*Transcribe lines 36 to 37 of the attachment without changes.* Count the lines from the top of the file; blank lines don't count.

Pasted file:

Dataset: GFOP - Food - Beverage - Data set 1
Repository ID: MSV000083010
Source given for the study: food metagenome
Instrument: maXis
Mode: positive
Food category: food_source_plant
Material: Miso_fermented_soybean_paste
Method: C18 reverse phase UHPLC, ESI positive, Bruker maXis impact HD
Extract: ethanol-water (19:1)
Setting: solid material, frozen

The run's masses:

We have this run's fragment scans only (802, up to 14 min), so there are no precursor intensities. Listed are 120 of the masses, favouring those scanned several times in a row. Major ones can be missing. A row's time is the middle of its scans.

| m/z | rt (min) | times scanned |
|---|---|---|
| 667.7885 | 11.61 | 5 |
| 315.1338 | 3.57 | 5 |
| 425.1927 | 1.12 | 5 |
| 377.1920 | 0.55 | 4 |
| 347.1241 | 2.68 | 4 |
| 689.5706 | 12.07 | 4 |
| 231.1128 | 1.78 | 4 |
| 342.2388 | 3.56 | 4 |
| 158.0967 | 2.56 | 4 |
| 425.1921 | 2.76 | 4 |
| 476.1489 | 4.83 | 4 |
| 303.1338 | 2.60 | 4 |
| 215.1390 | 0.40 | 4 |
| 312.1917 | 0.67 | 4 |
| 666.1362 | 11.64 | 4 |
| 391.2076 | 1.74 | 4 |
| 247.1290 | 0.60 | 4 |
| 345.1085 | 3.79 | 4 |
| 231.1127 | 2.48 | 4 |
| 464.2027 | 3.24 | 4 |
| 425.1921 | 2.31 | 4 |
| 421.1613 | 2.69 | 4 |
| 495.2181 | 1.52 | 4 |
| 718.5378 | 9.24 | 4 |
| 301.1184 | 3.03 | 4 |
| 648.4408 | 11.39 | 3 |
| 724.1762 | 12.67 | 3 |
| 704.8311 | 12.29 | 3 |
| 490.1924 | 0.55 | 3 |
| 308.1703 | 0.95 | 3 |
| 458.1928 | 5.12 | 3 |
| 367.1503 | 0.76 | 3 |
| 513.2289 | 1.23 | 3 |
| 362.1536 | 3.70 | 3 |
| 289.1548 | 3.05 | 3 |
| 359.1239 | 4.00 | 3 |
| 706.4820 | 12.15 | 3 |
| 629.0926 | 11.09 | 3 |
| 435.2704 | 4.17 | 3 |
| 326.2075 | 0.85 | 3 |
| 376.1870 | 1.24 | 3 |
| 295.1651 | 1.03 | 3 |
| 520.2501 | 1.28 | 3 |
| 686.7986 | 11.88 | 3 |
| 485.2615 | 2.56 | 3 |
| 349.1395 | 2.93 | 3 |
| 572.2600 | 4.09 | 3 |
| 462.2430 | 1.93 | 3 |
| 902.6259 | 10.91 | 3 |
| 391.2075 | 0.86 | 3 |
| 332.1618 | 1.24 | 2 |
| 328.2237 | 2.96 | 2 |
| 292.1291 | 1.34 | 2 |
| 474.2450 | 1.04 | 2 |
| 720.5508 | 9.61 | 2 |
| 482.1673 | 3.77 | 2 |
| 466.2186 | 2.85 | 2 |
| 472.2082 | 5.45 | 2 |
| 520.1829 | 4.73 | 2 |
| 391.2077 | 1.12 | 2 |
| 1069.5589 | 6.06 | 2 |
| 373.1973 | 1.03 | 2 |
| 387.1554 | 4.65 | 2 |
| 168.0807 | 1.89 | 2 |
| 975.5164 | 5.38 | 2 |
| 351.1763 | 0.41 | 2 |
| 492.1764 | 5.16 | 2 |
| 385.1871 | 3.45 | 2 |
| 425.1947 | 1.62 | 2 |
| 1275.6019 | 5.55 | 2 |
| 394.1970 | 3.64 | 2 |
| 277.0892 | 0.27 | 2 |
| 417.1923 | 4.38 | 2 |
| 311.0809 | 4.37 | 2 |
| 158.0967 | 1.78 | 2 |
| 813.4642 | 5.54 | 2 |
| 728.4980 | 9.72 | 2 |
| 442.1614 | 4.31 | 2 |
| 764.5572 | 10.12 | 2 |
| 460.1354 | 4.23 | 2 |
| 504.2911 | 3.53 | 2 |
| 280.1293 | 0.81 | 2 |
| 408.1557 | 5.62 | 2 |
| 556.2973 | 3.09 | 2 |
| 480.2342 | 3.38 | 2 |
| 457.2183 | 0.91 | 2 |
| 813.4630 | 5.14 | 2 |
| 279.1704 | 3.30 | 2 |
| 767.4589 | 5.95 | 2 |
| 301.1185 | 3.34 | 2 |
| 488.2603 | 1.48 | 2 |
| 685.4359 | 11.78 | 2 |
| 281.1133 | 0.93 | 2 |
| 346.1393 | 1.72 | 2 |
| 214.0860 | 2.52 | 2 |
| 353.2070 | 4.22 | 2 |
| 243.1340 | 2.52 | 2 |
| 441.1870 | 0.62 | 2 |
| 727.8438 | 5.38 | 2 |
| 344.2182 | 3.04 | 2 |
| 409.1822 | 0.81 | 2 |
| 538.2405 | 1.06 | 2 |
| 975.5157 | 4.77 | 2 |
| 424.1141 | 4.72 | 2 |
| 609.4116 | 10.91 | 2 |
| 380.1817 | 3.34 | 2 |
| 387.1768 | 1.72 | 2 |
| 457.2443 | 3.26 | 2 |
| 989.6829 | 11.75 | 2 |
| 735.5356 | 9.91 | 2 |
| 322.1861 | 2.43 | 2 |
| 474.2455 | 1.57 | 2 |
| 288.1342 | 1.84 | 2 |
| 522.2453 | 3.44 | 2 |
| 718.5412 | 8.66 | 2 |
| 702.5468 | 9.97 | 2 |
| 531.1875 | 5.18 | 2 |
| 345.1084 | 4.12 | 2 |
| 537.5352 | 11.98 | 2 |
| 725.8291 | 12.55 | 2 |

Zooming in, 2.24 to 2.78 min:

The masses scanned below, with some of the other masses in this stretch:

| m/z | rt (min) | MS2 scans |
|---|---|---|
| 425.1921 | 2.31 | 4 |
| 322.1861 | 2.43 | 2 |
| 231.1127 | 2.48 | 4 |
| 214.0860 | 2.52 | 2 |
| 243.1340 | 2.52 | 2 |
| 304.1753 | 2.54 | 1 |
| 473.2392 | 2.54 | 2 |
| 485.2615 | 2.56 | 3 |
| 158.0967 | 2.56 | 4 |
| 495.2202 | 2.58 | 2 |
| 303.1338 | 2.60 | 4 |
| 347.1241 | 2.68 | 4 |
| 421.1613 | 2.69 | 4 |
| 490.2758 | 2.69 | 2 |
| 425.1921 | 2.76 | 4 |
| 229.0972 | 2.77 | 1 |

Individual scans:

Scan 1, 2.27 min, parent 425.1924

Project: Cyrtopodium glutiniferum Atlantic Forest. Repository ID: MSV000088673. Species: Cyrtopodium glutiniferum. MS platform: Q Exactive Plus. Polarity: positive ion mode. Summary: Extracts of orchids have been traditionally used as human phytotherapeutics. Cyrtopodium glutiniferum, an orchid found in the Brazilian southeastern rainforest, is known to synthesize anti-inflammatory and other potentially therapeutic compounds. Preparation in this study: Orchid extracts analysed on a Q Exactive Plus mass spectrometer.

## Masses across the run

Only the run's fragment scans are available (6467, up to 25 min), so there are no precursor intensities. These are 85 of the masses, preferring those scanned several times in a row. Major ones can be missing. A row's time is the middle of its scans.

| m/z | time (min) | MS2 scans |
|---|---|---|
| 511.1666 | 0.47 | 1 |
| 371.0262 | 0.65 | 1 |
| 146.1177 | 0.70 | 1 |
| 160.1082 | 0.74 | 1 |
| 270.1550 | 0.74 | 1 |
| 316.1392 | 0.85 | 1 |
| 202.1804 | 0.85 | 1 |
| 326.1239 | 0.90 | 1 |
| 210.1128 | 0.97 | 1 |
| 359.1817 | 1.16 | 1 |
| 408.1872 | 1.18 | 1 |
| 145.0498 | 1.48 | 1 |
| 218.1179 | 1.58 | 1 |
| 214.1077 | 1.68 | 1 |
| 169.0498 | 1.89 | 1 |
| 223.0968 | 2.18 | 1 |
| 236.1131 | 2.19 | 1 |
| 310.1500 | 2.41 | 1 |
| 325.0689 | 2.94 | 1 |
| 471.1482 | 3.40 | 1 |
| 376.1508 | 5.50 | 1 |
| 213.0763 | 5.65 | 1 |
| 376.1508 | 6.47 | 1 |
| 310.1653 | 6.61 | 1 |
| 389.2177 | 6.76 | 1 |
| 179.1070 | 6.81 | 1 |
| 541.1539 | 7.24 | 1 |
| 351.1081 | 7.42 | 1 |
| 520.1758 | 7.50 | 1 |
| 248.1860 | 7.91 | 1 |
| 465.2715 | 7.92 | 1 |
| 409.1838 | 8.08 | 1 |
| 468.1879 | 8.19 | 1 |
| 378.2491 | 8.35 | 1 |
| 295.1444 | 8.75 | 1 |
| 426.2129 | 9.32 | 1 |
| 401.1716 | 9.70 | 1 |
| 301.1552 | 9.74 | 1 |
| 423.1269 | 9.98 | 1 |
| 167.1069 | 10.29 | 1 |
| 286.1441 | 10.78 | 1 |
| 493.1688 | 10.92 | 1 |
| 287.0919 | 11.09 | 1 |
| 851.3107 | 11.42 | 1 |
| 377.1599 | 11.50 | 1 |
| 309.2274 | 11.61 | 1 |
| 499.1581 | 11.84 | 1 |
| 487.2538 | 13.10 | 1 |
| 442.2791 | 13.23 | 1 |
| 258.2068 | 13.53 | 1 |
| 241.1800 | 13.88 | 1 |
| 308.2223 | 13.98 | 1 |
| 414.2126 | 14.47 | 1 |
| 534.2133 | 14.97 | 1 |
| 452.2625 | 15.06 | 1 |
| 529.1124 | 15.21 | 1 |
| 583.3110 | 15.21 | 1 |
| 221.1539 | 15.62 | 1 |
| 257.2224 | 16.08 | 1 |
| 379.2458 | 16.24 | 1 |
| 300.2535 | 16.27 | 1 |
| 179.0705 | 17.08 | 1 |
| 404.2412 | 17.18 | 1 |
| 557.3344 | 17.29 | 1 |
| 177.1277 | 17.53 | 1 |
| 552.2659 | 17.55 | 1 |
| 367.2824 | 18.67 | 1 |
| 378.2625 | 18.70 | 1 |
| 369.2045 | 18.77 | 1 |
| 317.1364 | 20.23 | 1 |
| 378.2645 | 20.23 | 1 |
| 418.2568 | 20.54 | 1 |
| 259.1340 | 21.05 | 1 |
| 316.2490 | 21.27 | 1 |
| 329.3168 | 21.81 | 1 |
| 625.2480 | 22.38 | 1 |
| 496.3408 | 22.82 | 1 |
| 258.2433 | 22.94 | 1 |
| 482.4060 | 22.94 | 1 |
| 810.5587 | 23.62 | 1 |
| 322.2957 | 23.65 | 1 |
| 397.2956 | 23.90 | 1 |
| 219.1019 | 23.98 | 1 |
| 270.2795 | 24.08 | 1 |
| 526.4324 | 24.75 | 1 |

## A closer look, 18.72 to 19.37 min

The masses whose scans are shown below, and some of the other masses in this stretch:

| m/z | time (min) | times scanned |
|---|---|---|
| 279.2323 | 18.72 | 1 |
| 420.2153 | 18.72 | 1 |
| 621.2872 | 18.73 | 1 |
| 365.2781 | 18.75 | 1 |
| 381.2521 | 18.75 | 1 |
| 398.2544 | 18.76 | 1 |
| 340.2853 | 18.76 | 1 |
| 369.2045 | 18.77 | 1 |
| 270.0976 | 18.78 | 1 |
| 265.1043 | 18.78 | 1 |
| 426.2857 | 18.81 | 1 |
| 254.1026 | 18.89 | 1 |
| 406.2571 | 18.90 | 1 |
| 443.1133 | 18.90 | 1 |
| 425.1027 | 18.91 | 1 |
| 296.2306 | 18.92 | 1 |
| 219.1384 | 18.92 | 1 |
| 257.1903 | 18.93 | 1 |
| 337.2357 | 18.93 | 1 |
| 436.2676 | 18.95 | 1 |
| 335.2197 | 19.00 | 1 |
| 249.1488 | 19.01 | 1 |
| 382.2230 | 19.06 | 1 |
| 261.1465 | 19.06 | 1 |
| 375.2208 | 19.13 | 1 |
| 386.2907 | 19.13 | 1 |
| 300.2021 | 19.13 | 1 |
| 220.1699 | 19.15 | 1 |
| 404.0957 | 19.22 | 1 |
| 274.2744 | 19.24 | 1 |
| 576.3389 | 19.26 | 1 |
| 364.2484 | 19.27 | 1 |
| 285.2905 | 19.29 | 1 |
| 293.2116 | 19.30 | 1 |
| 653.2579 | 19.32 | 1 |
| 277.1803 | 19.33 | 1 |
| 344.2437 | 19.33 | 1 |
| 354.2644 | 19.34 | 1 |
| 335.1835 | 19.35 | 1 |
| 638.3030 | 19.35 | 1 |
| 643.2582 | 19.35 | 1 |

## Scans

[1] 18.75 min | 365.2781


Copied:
| 421.1613 | 2.69 | 4 |
| 495.2181 | 1.52 | 4 |